by Rhonda Bishop
In Her Shoes is a series that profiles young women working in YWCAs across the country.
Erin Barstow is an AmeriCorps VISTA program assistant for the GUTS (Girls Using Their Strengths)! program of YWCA Missoula. GUTS! is a girls’ leadership and empowerment program designed by and for girls ages nine to 18. Now serving her second year of AmeriCorps, Erin is developing a strategic plan as well as helping expand the program to underserved communities outside of Missoula. Erin graduated from the University of Rochester ; she has worked with youth in coaching positions, outdoor settings and in the classroom, and she considers working with and empowering adolescent girls her heart’s work.
YWCA: Describe your normal day from your first morning coffee and on…
EB: I love the variability of my job: facilitating after-school groups and strategic planning meetings, recruiting volunteers, forging relationships with community partners, researching grant opportunities and leading outdoor adventure trips. Most days aren’t the same. Right now I’m working with the program manager to organize and run a training for our incoming volunteer facilitators, reaching out to community contacts interested in starting up GUTS!-like programs, advising a high school student’s senior project on offering free self-defense trainings to her high school, and processing evaluation data from our summer outdoor adventure programs.
YWCA: Name three skill sets that you find important to be successful in your role
EB: Adaptability, a positive attitude, active listening.
I have learned that adaptability and efficiency are key skill sets when working for a program with so few staff and so many volunteers. While I focus on specific projects, I am bound to shift my attention to helping a volunteer find supplies for her GUTS! group, subbing for a GUTS! group leader, organizing work projects for interns, and spontaneously meeting with a participant who drops by the office to say “hello.” Additionally, working with a group of young girls keeps me on my toes. As a facilitator, I need to plan an adaptable curriculum for days where no one can sit still for a discussion or when, for example, an altercation between the girls warrants the group’s full attention to resolve.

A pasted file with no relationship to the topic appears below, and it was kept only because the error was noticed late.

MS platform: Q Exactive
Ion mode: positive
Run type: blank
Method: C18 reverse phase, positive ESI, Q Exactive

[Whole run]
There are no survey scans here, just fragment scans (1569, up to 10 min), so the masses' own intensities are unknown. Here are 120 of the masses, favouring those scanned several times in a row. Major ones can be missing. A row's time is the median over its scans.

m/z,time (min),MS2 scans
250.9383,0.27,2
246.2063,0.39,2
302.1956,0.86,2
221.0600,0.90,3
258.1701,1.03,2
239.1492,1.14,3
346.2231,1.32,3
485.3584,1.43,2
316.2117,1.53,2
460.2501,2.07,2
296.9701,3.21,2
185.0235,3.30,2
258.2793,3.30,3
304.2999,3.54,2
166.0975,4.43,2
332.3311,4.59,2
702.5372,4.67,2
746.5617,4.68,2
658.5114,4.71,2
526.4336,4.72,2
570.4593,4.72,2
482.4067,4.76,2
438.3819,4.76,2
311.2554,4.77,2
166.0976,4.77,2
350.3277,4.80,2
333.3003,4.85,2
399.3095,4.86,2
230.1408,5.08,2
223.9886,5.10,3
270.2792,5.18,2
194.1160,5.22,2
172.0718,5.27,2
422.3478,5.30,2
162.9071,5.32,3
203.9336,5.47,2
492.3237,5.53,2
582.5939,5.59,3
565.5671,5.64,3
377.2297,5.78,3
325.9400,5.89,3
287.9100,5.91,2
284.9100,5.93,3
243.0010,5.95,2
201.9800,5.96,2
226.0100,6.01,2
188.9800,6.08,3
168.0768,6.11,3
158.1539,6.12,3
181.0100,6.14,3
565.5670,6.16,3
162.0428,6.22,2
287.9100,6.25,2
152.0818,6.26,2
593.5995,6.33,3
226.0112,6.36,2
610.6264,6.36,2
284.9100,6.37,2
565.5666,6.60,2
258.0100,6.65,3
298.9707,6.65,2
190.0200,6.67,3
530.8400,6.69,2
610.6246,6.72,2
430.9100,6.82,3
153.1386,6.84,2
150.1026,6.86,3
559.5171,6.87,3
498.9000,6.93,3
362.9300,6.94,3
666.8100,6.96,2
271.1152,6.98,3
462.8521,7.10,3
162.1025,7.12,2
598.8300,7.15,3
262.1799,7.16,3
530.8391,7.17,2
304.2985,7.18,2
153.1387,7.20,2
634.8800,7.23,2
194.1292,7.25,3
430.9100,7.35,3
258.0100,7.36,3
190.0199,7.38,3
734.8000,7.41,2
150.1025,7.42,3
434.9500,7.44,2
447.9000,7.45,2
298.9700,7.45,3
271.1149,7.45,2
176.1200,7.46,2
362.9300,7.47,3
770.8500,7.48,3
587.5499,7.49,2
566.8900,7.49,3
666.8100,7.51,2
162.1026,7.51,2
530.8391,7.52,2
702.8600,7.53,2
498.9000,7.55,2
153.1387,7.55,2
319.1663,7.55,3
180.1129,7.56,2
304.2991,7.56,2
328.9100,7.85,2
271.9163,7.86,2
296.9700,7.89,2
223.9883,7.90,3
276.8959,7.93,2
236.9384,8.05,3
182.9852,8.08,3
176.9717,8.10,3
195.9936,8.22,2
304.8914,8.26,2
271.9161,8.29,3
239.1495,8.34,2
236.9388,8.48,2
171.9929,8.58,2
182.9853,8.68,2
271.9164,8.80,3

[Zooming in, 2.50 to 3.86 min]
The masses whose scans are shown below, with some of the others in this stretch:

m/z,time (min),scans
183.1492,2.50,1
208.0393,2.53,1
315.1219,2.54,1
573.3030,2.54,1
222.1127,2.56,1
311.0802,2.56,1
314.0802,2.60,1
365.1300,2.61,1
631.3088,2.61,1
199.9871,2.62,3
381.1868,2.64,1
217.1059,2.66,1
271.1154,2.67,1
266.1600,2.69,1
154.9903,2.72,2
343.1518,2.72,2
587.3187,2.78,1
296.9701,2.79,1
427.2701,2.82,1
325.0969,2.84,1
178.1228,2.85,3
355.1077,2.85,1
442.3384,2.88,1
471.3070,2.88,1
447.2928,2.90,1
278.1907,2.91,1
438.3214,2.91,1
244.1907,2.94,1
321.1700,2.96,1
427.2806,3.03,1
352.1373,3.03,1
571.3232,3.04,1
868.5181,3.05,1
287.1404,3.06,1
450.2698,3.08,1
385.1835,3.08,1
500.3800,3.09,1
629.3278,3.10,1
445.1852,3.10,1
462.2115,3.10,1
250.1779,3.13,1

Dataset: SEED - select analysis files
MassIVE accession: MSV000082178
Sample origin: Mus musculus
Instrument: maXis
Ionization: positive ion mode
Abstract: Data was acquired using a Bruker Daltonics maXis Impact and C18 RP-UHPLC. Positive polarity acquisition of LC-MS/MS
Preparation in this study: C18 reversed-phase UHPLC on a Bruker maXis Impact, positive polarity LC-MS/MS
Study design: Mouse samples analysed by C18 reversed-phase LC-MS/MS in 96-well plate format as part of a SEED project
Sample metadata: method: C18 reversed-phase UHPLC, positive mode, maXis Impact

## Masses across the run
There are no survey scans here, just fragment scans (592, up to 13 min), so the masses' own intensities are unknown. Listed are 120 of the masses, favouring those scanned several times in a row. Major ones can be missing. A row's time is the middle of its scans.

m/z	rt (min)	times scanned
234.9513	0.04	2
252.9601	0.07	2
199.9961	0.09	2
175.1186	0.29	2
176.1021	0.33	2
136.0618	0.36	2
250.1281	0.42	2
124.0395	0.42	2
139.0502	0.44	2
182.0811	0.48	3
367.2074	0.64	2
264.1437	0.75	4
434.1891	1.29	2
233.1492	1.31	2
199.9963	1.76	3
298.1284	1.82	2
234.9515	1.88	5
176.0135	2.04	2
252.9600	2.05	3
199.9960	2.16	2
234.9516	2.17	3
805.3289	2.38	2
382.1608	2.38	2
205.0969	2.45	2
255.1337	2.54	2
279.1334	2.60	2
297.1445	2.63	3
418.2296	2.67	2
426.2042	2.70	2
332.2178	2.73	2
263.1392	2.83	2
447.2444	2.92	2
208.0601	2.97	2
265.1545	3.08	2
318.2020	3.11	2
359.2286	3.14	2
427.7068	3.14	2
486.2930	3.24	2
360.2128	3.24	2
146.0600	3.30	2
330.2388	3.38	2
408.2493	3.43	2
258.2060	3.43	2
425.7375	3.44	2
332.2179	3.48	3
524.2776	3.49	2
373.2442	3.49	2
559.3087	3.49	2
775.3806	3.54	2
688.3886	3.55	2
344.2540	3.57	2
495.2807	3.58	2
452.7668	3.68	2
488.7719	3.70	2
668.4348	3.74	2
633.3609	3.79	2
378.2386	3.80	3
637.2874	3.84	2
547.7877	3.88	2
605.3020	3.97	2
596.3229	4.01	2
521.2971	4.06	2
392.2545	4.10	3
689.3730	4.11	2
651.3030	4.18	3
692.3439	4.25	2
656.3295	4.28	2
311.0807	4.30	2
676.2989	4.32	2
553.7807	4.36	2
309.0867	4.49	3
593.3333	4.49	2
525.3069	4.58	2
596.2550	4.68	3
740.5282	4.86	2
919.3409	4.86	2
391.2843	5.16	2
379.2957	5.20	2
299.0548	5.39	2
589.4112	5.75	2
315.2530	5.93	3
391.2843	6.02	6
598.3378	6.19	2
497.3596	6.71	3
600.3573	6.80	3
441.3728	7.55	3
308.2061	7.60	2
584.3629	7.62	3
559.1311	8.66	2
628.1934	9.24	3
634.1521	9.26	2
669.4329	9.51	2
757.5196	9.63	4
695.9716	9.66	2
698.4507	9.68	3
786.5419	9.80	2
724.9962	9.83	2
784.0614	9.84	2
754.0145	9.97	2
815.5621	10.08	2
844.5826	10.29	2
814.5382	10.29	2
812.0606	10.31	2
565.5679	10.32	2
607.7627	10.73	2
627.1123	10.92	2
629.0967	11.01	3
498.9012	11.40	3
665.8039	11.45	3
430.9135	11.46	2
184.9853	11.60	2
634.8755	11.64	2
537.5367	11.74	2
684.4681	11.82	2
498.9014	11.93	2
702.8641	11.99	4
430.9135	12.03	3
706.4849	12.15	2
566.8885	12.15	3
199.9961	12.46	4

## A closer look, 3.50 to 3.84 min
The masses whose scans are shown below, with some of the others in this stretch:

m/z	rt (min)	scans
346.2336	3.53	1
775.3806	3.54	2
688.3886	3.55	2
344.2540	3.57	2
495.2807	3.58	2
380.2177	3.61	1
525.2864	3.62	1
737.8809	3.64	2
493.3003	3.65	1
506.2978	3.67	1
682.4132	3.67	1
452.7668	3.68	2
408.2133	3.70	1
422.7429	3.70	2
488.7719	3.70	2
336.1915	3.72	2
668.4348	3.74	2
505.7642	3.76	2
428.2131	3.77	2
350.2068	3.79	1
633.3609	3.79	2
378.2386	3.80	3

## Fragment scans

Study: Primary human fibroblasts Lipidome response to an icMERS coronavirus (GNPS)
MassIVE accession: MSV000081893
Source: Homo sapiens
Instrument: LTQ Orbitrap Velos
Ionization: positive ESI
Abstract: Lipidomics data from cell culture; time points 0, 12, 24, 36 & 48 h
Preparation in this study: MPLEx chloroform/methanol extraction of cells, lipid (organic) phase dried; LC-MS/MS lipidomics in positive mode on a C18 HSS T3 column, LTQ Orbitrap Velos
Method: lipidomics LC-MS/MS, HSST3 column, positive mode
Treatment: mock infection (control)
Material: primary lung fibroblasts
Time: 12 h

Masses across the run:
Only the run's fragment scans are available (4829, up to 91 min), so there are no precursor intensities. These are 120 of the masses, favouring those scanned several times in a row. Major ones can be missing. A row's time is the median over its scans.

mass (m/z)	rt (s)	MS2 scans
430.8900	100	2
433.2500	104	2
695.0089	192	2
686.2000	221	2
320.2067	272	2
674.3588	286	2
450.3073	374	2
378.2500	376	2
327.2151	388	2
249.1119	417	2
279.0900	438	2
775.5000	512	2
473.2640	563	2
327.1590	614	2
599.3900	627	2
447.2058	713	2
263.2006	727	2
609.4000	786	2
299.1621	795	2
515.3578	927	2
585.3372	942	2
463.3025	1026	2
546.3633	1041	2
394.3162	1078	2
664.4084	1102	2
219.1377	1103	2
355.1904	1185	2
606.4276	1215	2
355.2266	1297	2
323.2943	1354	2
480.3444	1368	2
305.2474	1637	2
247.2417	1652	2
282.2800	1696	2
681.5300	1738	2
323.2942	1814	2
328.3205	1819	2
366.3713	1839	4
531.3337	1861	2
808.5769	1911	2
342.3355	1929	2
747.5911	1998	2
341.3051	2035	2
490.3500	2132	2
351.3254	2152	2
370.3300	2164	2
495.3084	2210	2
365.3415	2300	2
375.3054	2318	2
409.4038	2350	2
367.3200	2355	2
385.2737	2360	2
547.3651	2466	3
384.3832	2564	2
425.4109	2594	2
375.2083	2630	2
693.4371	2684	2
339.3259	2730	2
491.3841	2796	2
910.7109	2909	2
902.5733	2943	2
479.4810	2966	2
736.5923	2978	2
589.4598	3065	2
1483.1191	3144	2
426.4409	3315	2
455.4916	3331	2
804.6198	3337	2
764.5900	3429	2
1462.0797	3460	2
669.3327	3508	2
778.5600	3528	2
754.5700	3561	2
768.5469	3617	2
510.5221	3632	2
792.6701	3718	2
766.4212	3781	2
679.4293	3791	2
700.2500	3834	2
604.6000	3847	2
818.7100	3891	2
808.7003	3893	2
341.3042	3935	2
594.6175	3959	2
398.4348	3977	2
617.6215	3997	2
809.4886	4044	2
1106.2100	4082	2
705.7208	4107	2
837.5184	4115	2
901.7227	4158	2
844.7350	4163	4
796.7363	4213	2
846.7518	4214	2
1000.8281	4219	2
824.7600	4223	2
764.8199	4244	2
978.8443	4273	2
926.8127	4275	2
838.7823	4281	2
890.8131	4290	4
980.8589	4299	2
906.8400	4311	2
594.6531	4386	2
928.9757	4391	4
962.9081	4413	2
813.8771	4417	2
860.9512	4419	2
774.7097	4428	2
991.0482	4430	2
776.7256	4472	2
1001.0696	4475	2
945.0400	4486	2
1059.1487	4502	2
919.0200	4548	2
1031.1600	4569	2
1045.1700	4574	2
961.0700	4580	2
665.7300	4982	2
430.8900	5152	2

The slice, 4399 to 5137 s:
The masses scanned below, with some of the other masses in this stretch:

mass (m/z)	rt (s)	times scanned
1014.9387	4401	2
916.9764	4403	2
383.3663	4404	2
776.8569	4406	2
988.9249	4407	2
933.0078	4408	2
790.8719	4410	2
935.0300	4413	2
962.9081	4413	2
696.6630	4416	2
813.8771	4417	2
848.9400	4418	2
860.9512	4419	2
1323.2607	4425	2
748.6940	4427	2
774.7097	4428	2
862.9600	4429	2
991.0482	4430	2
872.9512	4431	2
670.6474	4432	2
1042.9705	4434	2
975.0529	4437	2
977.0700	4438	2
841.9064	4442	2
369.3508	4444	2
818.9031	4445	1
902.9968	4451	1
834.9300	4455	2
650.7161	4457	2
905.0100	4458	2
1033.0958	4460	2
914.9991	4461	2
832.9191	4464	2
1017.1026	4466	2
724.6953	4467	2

While the groups we run are not therapeutic by title, they are by nature. We utilize active listening — intentional and mindful interactions between the speaker and the listener — to process feelings in a healthy and supportive way and to deepen relationships with our participants. Adolescence marks a time of seeking authenticity in a confusion of rules, expectations, and societal norms; active listening creates a safe space for our participants to voice their needs, fears, hopes and dreams. Active listening allows facilitators to be present with participants and for participants to be present with one another. It is an incredibly empowering mode of communication.
YWCA: What excites you the most about your job?
EB: While the focus of my VISTA term is primarily indirect service and capacity-building, I also work directly with adolescent girls in elementary through high school in a variety of programs. This balance allows me to gain a holistic perspective of experiencing the needs of girls and fulfilling those needs. Working directly with girls influences our development of current, relevant and relatable curriculum material. Qualitatively and quantitatively evaluating our participants pre- and post-program inform how we shape their experience. We actively work to engage girls at every stage of our program, never losing sight of our mission statement: to support young women in discovering their strengths, developing their leadership skills, and using their voices to activate positive community change through mentoring, small group discussion, outdoor challenges and community action projects. My work is my passion. What is more exciting than that?
YWCA: Do you have a favorite client success story? If so what is it?
EB: I love working with teenagers. I am in continual awe of their introspection, aspirations and navigation of societal norms to pave their own way through life. Our LEAD (Leadership Enhancement And Development) project is a seminar series involving a group of community-nominated high school girls coming together twice a month to discuss body image, leadership styles, goal brainstorming, activism and volunteerism, crisis and coping, healthy friendships and so much more. Facilitating this group, and leading wilderness adventure trips with some of these same participants, I have come to know many of these young women intimately. I watched a self-conscious girl embrace her femininity and come to love her every curve. I witnessed a shy young woman develop into a charismatic leader over the course of four days. I listened to the powerful stories of overcoming fear, adversity, change, silence, and animosity. These young women are empowered change agents, all of whom I am so proud to call friends and allies. I am a mentor to these young women, and I could not be more proud.
YWCA: What do you like most about working at the YWCA?
EB: I feel so fortunate to be a part of such a vibrant, strong, empowered group of women who I can both turn to for advice and to converse with casually. These women are mentors and friends, all of whom are so accessible and eager to work with me to develop my skill sets and interests. Every day I know my voice is recognized, and with this knowledge I feel I am able to accomplish whatever I set my mind to.